Results: Slow to get up (65.9%) and motor incoordination (28.4%) were the most frequent VS in concussed athletes, and slow to get up (60.0%) was the most common VS among nonconcussed athletes. The most sensitive VS was slow to get up (66%); the most specific signs in concussed NFL athletes were blank/vacant look and impact seizure (both 100%). Approximately 26% of concussed NFL players did not exhibit a VS, and the overall sensitivity and specificity for the VS checklist to detect SRC were 73% and 65%, respectively. The VS checklist demonstrated "poor" ability to discriminate between SRC and non-SRC groups (AUC = 0.66).

Conclusion: In the NFL, the diagnosis of concussion cannot be made from on-field VS alone. The VS checklist is one part of the comprehensive sideline/acute evaluation of concussion, and the diagnosis remains a multimodal clinical decision.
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http://dx.doi.org/10.1093/neuros/nyaa072DOI Listing
September 2020

Concussion Guidelines in National and International Professional and Elite Sports.

Neurosurgery 2020 08;87(2):418-425

Major League Baseball, New York, New York.

The Berlin statement on sport-related concussion was published in 2017 using evidence-based recommendations. We aimed to examine (1) the implementation of, distribution and education based on the Berlin recommendations, and the development of sport-specific protocols/guidelines among professional and elite sports, (2) the implementation of guidelines at the community level, (3) translation of guidelines into different languages, and (4) research activities. Senior medical advisers and chief medical officers from Australian Football League, All Japan Judo Federation, British Horseracing Authority, Cricket Australia, Fédération Equestre Internationale, Football Association, Gaelic Athletic Association, International Boxing Association, Irish Horseracing Regulatory Board, Major League Baseball, National Football League, National Hockey League, National Rugby League, and World Rugby completed a questionnaire. The results demonstrated that all 14 sporting organizations have published concussion protocols/guidelines based on the Berlin recommendations, including Recognize, Removal from play, Re-evaluation, Rest, Recovery, and Return to play. There is variable inclusion of Prolonged symptoms. Prevention and Risk reduction and Long-term effects are addressed in the guidelines, rules and regulations, and/or sport-specific research. There is variability in education programs, monitoring compliance with guidelines, and publication in other languages. All sporting bodies are actively involved in concussion research. We conclude that the Berlin recommendations have been included in concussion protocols/guidelines by all the sporting bodies, with consistency in the essential components of the recommendations, whilst also allowing for sport- and regional-specific variations. Education at the elite, community, and junior levels remains an ongoing challenge, and future iterations of guidelines may consider multiple language versions, and community- and junior-level guidelines.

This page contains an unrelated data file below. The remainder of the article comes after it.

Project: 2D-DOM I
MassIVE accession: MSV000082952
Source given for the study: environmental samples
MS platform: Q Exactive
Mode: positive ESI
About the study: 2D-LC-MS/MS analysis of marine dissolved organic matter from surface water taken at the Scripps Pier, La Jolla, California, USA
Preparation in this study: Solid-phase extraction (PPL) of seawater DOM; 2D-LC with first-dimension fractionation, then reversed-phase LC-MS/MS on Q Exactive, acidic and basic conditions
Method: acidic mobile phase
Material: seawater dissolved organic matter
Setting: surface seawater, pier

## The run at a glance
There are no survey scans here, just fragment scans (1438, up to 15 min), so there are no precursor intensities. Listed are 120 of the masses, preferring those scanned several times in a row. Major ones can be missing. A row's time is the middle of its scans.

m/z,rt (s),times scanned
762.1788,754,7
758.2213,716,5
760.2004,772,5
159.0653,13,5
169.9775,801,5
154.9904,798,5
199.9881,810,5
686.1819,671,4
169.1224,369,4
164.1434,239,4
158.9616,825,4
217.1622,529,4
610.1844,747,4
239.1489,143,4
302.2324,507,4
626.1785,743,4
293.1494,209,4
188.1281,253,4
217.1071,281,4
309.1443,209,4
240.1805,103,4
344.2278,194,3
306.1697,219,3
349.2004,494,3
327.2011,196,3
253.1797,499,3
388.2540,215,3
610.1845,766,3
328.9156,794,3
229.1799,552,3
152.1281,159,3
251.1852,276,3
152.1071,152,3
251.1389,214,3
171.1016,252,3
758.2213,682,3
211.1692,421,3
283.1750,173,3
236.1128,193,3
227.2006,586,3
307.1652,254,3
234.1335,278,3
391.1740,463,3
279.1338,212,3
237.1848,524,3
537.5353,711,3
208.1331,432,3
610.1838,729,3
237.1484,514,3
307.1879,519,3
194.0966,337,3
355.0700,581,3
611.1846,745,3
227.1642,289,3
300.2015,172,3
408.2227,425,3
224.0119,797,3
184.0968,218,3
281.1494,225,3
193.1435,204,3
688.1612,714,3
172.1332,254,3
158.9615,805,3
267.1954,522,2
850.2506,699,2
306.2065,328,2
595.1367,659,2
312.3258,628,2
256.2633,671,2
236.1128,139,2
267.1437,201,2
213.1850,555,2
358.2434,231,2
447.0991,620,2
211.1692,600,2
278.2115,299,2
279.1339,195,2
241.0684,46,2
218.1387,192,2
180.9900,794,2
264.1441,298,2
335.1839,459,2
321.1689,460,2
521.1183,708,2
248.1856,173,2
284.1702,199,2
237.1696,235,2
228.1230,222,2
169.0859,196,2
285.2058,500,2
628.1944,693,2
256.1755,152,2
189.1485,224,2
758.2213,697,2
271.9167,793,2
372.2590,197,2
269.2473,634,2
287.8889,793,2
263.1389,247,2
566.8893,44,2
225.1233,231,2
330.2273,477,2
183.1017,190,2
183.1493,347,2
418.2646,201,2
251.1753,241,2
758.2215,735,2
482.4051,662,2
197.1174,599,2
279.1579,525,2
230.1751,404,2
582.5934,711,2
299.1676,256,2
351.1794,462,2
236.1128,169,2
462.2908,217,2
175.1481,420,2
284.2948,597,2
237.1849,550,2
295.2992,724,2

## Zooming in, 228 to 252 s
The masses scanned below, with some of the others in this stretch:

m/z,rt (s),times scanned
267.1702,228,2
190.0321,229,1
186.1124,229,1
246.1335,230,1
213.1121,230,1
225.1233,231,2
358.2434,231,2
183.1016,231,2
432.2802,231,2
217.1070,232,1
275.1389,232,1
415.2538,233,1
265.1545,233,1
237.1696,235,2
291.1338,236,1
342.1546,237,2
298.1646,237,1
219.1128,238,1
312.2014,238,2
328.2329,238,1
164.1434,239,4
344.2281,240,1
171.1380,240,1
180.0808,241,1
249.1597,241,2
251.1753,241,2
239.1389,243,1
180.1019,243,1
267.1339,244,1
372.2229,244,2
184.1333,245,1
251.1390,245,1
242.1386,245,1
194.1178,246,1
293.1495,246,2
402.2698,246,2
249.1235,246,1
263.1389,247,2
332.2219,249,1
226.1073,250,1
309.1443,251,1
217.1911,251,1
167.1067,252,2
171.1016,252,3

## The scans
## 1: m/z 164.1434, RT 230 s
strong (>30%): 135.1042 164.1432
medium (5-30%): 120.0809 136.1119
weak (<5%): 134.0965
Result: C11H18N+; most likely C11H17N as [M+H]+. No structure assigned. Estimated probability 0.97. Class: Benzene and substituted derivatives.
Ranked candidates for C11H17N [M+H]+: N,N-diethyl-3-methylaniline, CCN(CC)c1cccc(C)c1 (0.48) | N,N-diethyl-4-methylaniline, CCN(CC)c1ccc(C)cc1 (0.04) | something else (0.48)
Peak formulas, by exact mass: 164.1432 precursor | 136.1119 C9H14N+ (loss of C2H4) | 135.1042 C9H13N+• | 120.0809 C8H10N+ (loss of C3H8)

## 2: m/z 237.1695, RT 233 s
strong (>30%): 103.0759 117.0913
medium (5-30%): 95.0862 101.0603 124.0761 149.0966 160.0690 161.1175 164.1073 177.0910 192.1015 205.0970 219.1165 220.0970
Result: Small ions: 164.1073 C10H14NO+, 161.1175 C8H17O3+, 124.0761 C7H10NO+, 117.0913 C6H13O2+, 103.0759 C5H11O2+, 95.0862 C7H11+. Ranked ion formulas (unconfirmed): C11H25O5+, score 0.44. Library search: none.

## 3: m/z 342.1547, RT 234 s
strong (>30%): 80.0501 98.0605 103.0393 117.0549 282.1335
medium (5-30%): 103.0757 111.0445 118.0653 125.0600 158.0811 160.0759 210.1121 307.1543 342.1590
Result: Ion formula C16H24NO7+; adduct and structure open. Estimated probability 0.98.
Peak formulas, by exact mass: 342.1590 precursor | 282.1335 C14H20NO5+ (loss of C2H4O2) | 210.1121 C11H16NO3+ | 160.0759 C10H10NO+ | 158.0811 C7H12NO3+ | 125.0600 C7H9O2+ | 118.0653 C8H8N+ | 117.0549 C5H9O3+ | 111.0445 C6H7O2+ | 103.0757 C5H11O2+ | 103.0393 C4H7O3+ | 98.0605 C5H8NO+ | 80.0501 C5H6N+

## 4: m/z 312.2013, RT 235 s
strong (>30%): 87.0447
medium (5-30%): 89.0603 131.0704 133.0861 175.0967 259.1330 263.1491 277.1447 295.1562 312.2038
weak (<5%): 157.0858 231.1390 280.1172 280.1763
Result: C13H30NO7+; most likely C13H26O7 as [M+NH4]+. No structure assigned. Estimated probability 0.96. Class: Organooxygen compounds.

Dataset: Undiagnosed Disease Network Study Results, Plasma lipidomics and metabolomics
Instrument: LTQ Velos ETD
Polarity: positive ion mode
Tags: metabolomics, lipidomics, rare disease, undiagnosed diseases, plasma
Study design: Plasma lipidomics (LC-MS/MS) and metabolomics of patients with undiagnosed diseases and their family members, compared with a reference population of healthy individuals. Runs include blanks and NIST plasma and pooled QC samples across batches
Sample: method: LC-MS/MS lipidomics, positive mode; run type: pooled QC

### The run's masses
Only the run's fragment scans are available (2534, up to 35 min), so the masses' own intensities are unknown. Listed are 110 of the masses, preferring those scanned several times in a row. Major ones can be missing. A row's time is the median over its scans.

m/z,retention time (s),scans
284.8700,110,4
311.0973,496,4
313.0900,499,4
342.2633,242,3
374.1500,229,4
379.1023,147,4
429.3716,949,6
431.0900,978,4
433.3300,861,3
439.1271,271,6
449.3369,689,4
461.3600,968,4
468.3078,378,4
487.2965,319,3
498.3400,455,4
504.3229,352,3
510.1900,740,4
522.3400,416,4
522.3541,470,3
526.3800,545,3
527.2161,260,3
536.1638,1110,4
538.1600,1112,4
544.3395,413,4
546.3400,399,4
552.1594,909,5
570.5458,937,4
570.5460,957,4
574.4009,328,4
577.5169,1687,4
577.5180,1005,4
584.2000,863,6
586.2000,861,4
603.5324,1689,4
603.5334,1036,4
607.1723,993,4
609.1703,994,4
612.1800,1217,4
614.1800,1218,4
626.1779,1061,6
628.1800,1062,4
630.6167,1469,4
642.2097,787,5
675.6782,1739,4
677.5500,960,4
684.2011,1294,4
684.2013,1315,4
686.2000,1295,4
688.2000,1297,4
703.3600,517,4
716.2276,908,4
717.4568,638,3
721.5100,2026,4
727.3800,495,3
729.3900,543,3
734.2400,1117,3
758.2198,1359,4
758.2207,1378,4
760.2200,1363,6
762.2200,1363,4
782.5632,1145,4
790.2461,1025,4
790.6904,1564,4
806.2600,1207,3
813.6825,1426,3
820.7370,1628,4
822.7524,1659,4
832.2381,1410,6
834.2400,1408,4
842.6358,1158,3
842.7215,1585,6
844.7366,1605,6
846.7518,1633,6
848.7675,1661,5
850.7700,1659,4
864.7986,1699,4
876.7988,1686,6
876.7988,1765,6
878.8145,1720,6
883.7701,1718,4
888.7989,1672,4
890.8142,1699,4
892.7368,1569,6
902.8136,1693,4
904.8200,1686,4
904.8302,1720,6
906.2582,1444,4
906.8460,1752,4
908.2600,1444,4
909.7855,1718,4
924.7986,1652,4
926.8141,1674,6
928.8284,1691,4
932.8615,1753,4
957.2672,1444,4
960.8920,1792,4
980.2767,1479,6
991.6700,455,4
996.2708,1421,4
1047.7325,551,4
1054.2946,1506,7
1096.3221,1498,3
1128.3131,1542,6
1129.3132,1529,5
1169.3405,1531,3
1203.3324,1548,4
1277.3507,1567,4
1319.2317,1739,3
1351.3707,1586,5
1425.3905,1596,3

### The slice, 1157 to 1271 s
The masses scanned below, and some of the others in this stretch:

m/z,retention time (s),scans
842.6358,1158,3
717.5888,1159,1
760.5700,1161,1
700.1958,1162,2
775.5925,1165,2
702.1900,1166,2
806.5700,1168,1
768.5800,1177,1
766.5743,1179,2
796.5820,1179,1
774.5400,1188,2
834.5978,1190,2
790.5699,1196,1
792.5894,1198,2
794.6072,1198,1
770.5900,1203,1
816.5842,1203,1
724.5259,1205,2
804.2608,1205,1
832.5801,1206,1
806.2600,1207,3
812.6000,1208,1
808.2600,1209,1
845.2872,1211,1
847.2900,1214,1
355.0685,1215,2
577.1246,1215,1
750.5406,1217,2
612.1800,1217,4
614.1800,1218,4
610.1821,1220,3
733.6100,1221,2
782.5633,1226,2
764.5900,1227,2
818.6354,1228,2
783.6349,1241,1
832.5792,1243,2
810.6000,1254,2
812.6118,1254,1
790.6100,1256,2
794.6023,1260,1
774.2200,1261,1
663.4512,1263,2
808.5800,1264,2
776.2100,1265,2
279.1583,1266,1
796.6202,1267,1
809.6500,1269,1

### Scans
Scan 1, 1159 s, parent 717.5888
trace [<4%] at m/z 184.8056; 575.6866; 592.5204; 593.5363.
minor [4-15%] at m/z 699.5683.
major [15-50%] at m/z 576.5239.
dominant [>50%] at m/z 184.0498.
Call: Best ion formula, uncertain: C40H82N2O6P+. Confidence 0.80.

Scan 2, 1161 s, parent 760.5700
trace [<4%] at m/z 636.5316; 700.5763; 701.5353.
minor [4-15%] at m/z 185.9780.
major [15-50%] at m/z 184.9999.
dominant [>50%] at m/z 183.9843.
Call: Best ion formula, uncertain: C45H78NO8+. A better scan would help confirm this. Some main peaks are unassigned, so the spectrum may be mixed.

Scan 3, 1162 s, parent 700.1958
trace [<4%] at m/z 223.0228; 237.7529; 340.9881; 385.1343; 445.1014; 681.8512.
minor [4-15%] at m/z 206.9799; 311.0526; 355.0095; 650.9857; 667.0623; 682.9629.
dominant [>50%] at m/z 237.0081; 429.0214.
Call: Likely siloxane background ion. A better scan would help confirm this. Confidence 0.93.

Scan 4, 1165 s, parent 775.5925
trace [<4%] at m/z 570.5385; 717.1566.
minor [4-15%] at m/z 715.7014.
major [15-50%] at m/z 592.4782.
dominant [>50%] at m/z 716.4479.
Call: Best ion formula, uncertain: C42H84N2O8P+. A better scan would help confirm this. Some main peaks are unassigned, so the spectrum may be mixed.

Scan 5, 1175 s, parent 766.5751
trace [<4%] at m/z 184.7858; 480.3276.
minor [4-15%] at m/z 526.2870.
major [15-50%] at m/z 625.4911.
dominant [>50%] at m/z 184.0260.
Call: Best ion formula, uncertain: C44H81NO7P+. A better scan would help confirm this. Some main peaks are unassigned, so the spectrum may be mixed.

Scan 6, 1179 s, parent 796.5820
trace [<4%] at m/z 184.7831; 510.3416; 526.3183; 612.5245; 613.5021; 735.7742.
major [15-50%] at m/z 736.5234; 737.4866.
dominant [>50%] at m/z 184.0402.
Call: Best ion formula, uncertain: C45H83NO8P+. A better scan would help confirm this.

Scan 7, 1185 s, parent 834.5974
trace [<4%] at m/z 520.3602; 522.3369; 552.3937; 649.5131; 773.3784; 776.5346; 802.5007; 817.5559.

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http://dx.doi.org/10.1093/neuros/nyaa057DOI Listing
August 2020

Concussions in the National Football League: the evolution of video review for assessing the frequency and reliability of visible signs.

Phys Sportsmed 2020 11 23;48(4):424-429. Epub 2020 Feb 23.

Vanderbilt Sports Concussion Center, Vanderbilt University Medical Center , Nashville, TN, USA.

: The use of video review to document visible signs (VS) of sport-related concussion in the National Football League (NFL) is a novel method to recognize head injuries. : The current pilot studies used varying methodologies to (1) examine the frequency of VS in concussed NFL players using the Australian Football League's (AFL) checklist, and (2) assess the reliability of VS between non-expert and expert raters. : Cohort study : In the first pilot study, two rated VS of SRC occurring in the 2015 NFL season (96) using a single VS from the AFL checklist. Based on this pilot study, two then rated VS of SRC during the 2017 NFL season (211) using all VS from the AFL checklist. The frequency, total percent agreement (TPA), and reliability (kappa coefficients) were calculated for all VS of concussion for the two seasons. Kappa agreement was classified as fair (.41-.60), moderate (.61-.80), or substantial (.81-1.00). Significance was set at .05. : The most frequent VS of concussion identified by both non-expert and expert raters were . The least frequent VS were , the average TPA for VS ranged from 84% to 100% and kappa coefficients ranged from .52 to .68. For , the average TPA ranged from 83% to 100%, and kappa coefficients ranged from .56 to .86. : In these preliminary analyses, use of multiple VS was a superior methodology, and the reliability of VS rating was stronger for experts. Due to the inherent differences in gameplay and protective equipment used in the NFL compared to other professional sports, it is our hope these data can generate new ways to improve existing practices and identify potentially novel VS of SRC.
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http://dx.doi.org/10.1080/00913847.2020.1731379DOI Listing
November 2020

International consensus definitions of video signs of concussion in professional sports.

Br J Sports Med 2019 Oct 6;53(20):1264-1267. Epub 2019 Apr 6.

Melbourne Brain Centre, Florey Institute of Neuroscience and Mental Health-Austin Campus, Heidelberg, Victoria, Australia.

Background: The use of video to assist professional sporting bodies with the diagnosis of sport-related concussion (SRC) has been well established; however, there has been little consistency across sporting codes with regards to which video signs should be used, and the definitions of each of these signs.